Bhutan is working to decrease opportunities for money laundering while increasing the security of the financial system.
Bhutan is famous for using “Gross National Happiness” – Gyalyong Gakid Palzom, formally enshrined in its 2008 Constitution – as its national goal. However, recent developments in its financial sector have complicated the country’s pursuit of national happiness.
Three decades of rapid economic growth have lowered the national poverty rate. That is positive news, but better security and infrastructure are needed as more money enters Bhutan’s finance sector. New financial instruments, especially rapidly evolving digital platforms, have entered the market, exposing the country’s financial system to global risks.
Bhutan also needs to develop its financial market and enhance its regulatory framework to mitigate the risk of money laundering, terrorism financing, fraud, cybercrime, and other financial crimes that could destabilize the financial system.
Fortunately, the government has recognized this and is working to address these issues. Working with development partners to determine weaknesses in their financial sector, Bhutan’s government realized that protecting their economic gains should be in harmony with securing their national financial system.
The Royal Monetary Authority, Bhutan’s central bank, assumed the domestic leadership role in implementing the Financial Market Development Program, a medium-term roadmap to reform, stabilize, and strengthen the country’s financial infrastructure and policies. To ensure the sustainability of the program, the Bhutanese authorities are committed to incremental reforms to achieve these objectives in phases, with technical assistance from ADB and other development partners.
In addition, Bhutan’s legislature passed the Anti-Money Laundering and Combating the Financing of Terrorism Act 2018. This requires the Bhutanese financial system to enact reforms to comply with the standards of the Financial Action Task Force, which sets international standards to counter money laundering and terrorism financing. The law was one of the foundations of reforms in the financial sector.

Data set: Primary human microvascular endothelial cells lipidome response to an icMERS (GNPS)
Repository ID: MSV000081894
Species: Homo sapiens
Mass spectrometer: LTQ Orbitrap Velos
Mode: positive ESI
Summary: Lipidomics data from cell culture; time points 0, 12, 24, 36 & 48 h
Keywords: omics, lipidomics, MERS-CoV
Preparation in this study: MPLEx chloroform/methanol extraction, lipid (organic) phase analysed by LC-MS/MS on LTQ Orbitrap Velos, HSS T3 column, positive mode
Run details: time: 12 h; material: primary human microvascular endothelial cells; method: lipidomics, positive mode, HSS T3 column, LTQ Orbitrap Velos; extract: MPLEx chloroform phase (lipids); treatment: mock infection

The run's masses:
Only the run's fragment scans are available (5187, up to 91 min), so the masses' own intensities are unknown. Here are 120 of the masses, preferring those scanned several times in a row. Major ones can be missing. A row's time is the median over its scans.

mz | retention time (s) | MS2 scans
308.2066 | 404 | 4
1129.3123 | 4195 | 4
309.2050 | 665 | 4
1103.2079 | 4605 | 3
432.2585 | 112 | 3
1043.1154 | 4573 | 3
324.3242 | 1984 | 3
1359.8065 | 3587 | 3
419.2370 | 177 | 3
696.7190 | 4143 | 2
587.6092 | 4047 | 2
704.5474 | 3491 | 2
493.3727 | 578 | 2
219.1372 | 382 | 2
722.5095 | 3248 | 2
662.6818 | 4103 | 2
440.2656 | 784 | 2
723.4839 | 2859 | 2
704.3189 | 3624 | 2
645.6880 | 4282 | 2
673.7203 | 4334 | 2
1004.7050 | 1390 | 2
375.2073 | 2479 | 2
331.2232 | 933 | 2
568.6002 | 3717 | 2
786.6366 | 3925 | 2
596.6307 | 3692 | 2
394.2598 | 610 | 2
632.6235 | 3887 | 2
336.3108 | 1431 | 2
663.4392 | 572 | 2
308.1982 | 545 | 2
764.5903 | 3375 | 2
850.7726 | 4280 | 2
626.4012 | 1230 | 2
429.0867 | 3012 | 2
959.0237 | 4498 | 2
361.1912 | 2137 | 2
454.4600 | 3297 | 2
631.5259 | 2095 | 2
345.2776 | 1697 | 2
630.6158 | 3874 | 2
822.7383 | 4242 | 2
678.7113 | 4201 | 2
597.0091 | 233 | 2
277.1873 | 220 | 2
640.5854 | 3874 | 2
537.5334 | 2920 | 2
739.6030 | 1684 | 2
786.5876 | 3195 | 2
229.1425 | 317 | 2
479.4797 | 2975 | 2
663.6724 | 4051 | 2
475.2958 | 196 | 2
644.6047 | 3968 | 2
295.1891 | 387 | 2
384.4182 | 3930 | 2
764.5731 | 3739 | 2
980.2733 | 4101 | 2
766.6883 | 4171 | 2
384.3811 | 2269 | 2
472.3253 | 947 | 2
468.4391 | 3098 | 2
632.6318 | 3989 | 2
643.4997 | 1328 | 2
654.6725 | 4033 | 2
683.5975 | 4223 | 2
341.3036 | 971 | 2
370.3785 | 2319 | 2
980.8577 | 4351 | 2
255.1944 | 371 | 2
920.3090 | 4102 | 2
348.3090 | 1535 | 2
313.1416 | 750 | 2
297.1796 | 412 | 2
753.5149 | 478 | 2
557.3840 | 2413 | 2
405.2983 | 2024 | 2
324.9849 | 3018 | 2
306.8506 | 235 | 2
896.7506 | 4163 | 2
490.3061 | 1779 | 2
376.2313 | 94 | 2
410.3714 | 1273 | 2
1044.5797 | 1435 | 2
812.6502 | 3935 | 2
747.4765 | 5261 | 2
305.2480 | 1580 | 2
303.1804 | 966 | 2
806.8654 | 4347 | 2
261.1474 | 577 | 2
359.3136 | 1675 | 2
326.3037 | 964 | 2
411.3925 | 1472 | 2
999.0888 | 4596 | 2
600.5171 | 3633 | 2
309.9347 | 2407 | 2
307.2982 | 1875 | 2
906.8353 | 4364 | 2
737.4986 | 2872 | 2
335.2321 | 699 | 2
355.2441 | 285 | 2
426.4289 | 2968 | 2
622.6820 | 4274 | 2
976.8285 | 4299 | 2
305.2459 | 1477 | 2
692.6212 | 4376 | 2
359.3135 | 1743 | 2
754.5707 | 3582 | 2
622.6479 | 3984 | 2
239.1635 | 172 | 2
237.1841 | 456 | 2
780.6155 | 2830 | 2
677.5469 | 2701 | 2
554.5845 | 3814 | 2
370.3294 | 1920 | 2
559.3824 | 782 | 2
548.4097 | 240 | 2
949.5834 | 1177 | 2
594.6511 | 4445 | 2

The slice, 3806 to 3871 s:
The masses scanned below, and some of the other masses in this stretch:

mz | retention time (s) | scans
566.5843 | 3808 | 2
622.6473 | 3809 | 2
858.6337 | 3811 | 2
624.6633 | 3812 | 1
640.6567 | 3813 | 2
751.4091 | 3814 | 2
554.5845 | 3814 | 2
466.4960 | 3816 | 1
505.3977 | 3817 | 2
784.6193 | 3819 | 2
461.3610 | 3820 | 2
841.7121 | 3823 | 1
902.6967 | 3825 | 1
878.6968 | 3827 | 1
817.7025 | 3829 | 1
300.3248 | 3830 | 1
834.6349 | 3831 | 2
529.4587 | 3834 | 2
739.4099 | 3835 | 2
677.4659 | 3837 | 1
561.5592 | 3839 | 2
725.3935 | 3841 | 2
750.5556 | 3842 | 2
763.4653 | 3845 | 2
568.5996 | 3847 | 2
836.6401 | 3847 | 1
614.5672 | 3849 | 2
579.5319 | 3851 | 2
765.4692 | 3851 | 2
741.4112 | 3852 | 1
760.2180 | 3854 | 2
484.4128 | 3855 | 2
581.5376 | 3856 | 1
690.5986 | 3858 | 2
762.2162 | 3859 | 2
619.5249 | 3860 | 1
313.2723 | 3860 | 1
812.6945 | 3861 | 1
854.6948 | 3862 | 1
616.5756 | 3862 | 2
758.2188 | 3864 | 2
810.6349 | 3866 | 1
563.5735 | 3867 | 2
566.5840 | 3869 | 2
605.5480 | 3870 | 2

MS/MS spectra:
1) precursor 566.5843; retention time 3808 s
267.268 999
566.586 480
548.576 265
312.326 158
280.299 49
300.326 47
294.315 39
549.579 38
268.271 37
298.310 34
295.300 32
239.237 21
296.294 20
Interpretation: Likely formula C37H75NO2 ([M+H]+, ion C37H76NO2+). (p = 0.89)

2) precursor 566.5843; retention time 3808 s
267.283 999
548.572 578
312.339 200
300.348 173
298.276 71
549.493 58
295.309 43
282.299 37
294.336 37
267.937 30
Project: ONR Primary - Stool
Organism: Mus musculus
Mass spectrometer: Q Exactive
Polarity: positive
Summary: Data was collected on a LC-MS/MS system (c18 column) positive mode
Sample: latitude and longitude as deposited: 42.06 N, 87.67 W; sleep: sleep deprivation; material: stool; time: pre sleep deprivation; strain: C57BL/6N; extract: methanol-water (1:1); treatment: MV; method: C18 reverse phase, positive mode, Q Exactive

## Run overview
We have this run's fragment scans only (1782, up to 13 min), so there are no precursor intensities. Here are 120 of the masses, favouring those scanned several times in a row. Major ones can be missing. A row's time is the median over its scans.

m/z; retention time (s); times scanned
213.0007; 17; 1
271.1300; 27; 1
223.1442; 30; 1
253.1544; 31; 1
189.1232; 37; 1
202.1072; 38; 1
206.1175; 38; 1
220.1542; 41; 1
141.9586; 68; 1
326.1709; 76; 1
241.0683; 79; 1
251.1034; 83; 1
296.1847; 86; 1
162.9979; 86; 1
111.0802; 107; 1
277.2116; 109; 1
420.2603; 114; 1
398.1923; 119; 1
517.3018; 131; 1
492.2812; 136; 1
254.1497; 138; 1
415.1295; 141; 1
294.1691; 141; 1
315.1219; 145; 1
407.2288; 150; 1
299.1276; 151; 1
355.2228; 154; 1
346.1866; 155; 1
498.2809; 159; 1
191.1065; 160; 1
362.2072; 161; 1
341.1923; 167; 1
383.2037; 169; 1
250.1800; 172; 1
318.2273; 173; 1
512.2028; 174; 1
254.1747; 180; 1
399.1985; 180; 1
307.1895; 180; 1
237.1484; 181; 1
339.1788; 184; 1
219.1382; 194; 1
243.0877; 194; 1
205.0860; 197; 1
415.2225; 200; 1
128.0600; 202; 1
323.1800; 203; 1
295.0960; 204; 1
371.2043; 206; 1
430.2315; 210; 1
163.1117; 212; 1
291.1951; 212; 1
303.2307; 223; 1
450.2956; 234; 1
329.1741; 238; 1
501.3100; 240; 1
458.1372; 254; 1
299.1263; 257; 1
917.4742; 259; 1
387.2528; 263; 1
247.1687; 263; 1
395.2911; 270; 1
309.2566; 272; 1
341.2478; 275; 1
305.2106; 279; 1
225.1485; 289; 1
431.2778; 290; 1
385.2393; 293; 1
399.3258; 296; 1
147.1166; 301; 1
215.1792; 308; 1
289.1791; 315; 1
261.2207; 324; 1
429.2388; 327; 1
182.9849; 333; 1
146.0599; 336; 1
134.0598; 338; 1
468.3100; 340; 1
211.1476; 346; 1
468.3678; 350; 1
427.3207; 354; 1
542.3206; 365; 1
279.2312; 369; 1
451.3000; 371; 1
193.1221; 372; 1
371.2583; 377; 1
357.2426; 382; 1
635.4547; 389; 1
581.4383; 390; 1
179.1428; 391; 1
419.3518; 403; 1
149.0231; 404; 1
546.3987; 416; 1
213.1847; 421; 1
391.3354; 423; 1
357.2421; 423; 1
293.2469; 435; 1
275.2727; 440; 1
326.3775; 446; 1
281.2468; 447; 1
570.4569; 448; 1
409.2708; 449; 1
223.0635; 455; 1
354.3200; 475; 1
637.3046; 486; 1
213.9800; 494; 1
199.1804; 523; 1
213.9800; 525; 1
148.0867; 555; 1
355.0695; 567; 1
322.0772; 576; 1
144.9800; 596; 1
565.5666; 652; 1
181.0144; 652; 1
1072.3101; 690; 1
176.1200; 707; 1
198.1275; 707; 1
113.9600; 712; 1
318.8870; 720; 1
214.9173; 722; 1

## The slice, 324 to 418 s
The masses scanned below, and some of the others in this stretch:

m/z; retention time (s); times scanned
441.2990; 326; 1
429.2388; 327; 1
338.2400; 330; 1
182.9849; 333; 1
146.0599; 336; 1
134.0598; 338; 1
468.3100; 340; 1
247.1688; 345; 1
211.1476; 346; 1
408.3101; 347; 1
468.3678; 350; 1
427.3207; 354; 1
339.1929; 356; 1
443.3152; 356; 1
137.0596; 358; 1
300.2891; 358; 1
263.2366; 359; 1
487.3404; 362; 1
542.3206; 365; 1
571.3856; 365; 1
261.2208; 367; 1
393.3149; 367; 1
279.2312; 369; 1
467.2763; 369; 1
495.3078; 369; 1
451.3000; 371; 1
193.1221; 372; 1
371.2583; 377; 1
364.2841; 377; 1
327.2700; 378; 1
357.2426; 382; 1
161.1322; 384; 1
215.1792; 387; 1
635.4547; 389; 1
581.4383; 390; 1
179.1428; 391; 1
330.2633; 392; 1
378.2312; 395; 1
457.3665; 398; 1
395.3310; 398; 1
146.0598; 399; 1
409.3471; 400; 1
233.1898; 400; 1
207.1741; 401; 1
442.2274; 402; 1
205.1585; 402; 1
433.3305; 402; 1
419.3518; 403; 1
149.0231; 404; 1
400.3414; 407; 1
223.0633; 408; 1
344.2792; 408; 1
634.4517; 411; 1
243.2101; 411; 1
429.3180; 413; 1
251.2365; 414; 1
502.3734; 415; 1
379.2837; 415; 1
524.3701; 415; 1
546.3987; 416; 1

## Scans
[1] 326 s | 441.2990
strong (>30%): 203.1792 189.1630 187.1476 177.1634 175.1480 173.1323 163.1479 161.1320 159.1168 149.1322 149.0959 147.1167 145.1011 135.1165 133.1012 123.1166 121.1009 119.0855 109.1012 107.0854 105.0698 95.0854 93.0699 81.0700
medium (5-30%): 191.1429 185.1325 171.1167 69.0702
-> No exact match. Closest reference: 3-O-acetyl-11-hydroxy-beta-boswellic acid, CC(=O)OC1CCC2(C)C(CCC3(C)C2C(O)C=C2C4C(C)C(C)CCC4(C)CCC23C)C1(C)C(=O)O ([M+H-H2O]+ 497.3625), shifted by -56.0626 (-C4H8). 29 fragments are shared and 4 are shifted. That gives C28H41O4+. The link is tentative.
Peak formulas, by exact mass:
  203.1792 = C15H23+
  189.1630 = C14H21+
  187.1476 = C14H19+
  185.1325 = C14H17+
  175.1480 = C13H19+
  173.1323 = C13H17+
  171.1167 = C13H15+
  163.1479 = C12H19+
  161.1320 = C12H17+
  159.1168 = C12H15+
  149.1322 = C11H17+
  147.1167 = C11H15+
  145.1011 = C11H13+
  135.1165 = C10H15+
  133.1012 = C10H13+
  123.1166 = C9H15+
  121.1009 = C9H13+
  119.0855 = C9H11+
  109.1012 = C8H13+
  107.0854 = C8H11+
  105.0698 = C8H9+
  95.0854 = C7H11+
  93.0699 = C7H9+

Along with adopting global standards, the central bank created a capacity-building program to increase financial literacy skills for the greater population, especially for rural borrowers and vulnerable sectors like the poor, the youth and women.
Increased financial literacy will help the people of Bhutan to understand their rights and responsibilities under the banking system, especially since digital banking has opened up new credit and other economic opportunities that were unavailable in traditional banking systems.
In July 2020, the Royal Monetary Authority launched the Bhutan Financial Intelligence Analysis System, an automated digital platform that allows seamless reporting of financial transactions equal to or greater than the threshold of Nu 300,000 or approximately US$4,100.
The system strengthens Bhutan’s financial integrity and enhances anti-money laundering capacities by allowing reporting entities to report suspicious transactions directly to the Financial Intelligence Department of Royal Monetary Authority, which can pass the information to law enforcement authorities, if needed, in real time, with all the required data.
Bhutan is aware that much still needs to be accomplished. The Royal Monetary Authority has continued implementing incremental reforms, including in the areas of fintech (specifically IT auditing roadmaps and cybersecurity); housing finance; risk management and the insurance industry; stock market trading and equity issuance regulations (via the Royal Securities Exchange of Bhutan); and financial literacy (through a number of channels of consumer groups, cooperatives and microfinance institutions).
If the reforms continue with the same determination and focus that Bhutan demonstrated initially, there’s no question the country can bring in even more Gyalyong Gakid Palzom – and a renewed sense of security – to Bhutan’s financial system.